During high school, I truly believed that to get into competitive Canadian undergraduate programs you’d have to do something as extraordinary as starting a successful business or participating in the Olympics. This isn’t true, what’s really important is how you express and share your experiences.
To help with your applications, here is a five-step process to writing outstanding essays:
1. Research research research
Use a variety of sources to understand the type of essay(s) each program is looking for. Seek advice on what to do and on what not to do. Some great sources include:
- Online Forums- Reddit, UThink, Discord, Websites & Blogs
- Great for: Support from students in your shoes, advice from alumni and current students, and identifying the pros/cons of a program
- Students & Alumni- Facebook, LinkedIn, etc.
- Great For: One-on-one advice, building connections, getting credible individuals to edit your work, and receiving examples of past applications/success stories.
- Campus Conferences, Visits, and Events
- Great For: Getting to know students in the program, determining if the school is a good fit for you, extracurriculars, student life, etc
- The School’s Website
- Great For: Clear and objective explanation of requirements and determining average cutoffs.
Without doing your research, you run the risk of writing an essay that doesn’t include the traits/criteria your program is looking for. Remember that no two programs follow the same “rubric” when assessing applications.
2. Dedicate Time and Choosing a Topic
Don’t just choose the first topic that comes to mind and write your application within a day. Start brainstorming early and come up with creative answers. Narrow down your ideas based on research and the university’s criteria. Pick distinguishing topics, especially when writing about the activities you are involved in. Think of it this way: How many people hold this position in your school? City? Country? That’s everyone you’re potentially competing with. For this reason, it’s recommended to find a way to make your essay unique. While you may choose to focus on traditional clubs like DECA, Model UN, and HOSA, you should try to craft an essay to illustrate how the combination of your experiences truly makes you a unique applicant.
3. Create an Outline
For a well-structured essay, create an outline of the subtopics you want to cover. Here’s an example:
- The hook: 1-2 sentences that will set you apart from the get-go and give your reader a glimpse of what they are in for.
- The conclusion: Summarize the message you want to convey and mention how you will implement that lesson/experience at university; be specific. Avoid cheesy transition words like “To Conclude” or “In Conclusion”.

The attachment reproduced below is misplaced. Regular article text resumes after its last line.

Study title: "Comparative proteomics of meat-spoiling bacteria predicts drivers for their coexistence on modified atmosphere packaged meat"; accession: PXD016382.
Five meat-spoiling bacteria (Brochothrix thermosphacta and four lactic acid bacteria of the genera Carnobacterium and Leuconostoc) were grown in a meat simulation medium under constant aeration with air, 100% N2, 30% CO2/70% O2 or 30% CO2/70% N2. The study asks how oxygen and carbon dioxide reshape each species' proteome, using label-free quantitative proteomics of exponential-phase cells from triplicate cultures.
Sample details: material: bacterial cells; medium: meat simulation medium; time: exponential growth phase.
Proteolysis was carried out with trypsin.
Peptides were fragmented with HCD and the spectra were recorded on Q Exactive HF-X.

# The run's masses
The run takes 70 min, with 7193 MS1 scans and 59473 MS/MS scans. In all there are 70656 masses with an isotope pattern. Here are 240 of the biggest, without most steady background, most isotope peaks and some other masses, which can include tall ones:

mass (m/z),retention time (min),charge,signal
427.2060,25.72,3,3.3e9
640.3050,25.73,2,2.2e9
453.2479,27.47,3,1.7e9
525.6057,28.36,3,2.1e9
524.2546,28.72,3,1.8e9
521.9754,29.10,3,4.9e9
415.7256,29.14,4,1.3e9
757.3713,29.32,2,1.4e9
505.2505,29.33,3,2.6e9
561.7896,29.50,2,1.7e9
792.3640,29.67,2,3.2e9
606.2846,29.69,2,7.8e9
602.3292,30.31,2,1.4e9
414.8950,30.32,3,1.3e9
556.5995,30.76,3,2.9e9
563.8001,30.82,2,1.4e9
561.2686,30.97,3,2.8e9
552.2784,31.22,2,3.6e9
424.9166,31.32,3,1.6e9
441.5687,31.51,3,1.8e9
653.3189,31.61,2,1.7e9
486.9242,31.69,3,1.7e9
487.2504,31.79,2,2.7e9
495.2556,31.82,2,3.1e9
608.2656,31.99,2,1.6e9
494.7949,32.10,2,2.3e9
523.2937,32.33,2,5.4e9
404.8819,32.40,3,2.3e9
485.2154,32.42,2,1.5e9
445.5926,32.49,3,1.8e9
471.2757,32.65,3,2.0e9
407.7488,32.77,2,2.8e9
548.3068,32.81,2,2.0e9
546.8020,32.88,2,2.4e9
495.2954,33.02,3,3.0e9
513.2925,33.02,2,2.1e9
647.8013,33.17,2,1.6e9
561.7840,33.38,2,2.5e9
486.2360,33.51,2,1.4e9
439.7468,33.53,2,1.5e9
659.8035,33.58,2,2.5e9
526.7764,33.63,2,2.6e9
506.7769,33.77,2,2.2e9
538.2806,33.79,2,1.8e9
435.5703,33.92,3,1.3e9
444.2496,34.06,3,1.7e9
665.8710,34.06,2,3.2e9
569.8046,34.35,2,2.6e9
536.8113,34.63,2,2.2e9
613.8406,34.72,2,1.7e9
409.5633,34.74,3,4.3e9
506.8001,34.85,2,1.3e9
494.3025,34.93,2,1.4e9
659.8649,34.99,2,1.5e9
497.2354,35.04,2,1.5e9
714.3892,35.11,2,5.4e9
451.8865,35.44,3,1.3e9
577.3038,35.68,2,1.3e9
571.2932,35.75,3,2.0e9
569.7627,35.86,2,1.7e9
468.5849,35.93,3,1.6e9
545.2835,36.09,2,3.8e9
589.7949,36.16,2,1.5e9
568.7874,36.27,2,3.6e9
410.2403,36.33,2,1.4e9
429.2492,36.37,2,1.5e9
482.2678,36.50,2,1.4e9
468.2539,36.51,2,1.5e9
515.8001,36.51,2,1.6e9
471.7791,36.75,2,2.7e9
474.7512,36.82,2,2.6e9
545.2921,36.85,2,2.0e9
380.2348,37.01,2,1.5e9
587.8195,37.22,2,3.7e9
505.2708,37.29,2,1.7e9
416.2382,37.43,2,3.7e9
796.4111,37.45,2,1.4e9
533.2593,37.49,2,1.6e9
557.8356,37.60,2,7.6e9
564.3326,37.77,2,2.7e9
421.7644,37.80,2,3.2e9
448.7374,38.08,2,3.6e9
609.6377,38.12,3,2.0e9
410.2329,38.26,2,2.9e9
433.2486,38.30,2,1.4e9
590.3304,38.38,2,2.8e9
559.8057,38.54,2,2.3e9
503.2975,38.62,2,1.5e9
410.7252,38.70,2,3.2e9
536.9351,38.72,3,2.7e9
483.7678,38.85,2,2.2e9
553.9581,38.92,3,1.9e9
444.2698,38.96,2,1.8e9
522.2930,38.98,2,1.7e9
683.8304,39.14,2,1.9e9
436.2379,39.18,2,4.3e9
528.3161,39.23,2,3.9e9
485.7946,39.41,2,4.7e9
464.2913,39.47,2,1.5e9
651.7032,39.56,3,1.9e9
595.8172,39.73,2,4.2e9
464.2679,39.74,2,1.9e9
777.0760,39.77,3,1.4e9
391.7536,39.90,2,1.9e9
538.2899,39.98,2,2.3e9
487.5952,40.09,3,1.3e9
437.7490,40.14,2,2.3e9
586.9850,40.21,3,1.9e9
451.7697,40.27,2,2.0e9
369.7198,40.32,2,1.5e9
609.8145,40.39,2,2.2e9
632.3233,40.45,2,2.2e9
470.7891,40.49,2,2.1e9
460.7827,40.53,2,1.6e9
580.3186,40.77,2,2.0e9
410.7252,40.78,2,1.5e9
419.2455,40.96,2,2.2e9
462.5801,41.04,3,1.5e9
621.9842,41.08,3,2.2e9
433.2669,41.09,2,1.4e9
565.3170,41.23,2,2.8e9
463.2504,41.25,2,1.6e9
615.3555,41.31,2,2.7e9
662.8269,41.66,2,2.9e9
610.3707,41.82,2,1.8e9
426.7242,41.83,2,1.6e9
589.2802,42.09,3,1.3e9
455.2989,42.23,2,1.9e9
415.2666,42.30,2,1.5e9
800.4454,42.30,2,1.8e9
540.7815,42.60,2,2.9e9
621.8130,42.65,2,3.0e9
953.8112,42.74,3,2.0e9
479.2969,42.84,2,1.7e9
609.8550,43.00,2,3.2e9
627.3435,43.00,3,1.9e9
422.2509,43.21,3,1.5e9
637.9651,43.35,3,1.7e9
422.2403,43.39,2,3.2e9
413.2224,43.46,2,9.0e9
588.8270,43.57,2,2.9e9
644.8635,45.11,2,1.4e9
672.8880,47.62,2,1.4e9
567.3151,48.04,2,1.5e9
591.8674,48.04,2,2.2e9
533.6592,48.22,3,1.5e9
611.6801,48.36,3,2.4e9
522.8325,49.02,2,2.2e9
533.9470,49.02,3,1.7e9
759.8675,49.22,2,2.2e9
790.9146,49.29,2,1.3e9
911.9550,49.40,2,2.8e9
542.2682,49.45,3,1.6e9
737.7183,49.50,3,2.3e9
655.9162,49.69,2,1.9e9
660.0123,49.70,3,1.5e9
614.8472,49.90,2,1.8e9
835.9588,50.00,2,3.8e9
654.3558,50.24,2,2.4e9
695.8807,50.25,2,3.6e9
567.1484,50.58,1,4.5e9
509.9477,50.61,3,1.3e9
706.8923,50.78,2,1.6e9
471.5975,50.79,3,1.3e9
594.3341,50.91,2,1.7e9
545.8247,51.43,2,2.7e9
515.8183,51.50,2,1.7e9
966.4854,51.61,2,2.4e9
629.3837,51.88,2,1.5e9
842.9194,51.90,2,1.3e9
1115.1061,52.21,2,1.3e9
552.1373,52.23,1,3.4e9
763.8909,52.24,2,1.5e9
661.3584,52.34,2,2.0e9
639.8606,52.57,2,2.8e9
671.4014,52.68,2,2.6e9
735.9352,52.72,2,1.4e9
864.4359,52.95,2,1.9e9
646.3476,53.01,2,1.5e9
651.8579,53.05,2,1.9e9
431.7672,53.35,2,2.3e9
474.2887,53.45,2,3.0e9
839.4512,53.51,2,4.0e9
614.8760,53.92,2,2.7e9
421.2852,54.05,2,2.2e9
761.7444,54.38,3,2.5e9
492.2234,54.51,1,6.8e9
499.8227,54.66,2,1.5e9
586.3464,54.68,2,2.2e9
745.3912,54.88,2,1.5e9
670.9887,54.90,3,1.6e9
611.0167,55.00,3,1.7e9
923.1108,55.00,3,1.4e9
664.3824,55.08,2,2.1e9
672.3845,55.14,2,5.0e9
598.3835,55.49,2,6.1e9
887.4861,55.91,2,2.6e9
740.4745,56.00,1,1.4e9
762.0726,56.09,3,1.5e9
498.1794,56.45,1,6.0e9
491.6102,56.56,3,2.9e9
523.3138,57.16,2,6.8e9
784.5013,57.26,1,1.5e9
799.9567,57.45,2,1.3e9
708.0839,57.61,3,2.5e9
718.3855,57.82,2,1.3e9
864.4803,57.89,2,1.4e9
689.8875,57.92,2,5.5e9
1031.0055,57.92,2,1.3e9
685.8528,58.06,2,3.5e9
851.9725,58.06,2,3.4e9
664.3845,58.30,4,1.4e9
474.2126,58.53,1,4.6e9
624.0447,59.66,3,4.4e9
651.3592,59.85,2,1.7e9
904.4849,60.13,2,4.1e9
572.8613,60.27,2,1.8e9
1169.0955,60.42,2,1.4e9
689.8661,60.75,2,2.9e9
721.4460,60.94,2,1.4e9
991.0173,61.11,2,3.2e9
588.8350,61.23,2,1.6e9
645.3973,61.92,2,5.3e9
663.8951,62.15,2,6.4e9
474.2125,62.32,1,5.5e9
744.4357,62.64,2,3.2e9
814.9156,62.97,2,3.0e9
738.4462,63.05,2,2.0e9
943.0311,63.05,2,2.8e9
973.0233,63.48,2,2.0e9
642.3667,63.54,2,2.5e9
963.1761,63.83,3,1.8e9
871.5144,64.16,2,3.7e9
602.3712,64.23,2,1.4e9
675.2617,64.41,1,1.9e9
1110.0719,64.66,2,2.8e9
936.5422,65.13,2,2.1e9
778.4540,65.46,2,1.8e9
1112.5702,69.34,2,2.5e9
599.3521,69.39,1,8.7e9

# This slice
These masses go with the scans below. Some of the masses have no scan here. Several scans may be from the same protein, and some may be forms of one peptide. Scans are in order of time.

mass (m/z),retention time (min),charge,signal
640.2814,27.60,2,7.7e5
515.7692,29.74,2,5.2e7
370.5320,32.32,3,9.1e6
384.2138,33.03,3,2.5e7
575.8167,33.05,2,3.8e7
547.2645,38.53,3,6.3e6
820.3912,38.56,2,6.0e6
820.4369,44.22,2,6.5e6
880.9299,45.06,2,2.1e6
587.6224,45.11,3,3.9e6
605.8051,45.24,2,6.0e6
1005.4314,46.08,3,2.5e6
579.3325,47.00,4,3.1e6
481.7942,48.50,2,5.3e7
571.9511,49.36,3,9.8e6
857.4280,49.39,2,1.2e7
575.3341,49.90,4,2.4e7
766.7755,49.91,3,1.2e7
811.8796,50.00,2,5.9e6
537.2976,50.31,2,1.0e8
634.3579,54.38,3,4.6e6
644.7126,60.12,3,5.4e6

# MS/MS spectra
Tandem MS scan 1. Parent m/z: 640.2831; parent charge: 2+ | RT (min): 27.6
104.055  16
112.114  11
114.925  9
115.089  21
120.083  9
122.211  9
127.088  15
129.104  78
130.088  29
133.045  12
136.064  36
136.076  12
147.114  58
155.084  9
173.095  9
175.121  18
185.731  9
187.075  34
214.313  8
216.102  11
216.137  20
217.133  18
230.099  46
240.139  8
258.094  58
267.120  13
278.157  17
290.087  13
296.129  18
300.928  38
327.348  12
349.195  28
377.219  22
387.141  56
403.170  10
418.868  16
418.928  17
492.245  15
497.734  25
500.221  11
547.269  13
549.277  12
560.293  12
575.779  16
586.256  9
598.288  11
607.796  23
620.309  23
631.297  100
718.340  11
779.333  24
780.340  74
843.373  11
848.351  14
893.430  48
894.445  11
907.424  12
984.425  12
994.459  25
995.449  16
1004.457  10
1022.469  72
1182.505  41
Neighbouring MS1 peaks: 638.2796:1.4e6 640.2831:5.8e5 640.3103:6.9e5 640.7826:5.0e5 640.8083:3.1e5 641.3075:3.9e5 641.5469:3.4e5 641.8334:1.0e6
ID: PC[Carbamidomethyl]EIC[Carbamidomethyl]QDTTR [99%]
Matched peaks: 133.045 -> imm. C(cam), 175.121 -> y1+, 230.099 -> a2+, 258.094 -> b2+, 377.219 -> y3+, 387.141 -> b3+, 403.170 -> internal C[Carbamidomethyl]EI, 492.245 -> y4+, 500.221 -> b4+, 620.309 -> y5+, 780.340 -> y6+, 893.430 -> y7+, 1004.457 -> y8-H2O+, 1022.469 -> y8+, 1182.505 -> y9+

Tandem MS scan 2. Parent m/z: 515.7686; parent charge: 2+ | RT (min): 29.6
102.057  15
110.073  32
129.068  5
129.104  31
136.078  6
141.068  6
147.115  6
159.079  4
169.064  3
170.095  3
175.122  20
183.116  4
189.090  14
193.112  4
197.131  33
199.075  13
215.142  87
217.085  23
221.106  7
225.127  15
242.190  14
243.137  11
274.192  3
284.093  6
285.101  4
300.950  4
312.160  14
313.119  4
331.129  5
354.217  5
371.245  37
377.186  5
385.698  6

When filling your outline, be mindful of your writing style. A clear, vibrant writing style and well-thought-out outline is equally as important as your topic. Make sure to reflect on your experiences. An essay should be about showing, not telling. Lastly, you want to avoid making these common application mistakes.
4. Self-Edits, Peer-Edits, and Expert-Edits
Brace yourself for the longest step: editing.
- Step 1: Self-Edits: It goes without saying that self-editing your work is crucial. Read your essay out loud, look for areas of improvement, and be meticulous with every phrase. If a sentence isn’t contributing to the message you want to convey, take it out. You have limited space, so it is important to be clear and avoid unnecessary embellishment. Be your own biggest critic! Don’t be afraid to scrap or rewrite.
- Step 2: Peer-Edits: Ask trusted friends for suggestions and even encourage them to rip your work apart! You don’t have to agree with every edit, but you should keep an open mind.
- Step 3: Expert-Edits: This may include teachers, principals, alumni, and current university students. You want to ask experts for deep, insightful edits and comments. Consult with them on any questions or concerns.
5. Submitting Your Application
It is advantageous to submit applications early because most universities read applications in the order they are submitted in. By handing it in early, you increase your chances of getting accepted because you are competing against a smaller pool of applicants. Set aside time to carefully go through everything. Copy and paste work from your document to the university’s portal, then read it over. Double-check that every comma, period, semicolon, and capital letter is in place. These things can often get moved or removed when you paste text on academic portals. Make any small edits, and finally, click submit.
Good luck everyone!
Eesha Kohli is an incoming Commerce student at Queen’s University. She acts on her passion for helping others by volunteering and working towards leadership positions that help spark positive change. She is also a big mental health advocate and founding member of Peerify: a mental health organization in the GTA. Eesha’s curiosity and desire to learn pushes her to stay involved with multiple organizations and activities. In her free time, you can catch her baking cupcakes, watching movies, driving around with her friends, and planning her next vacation!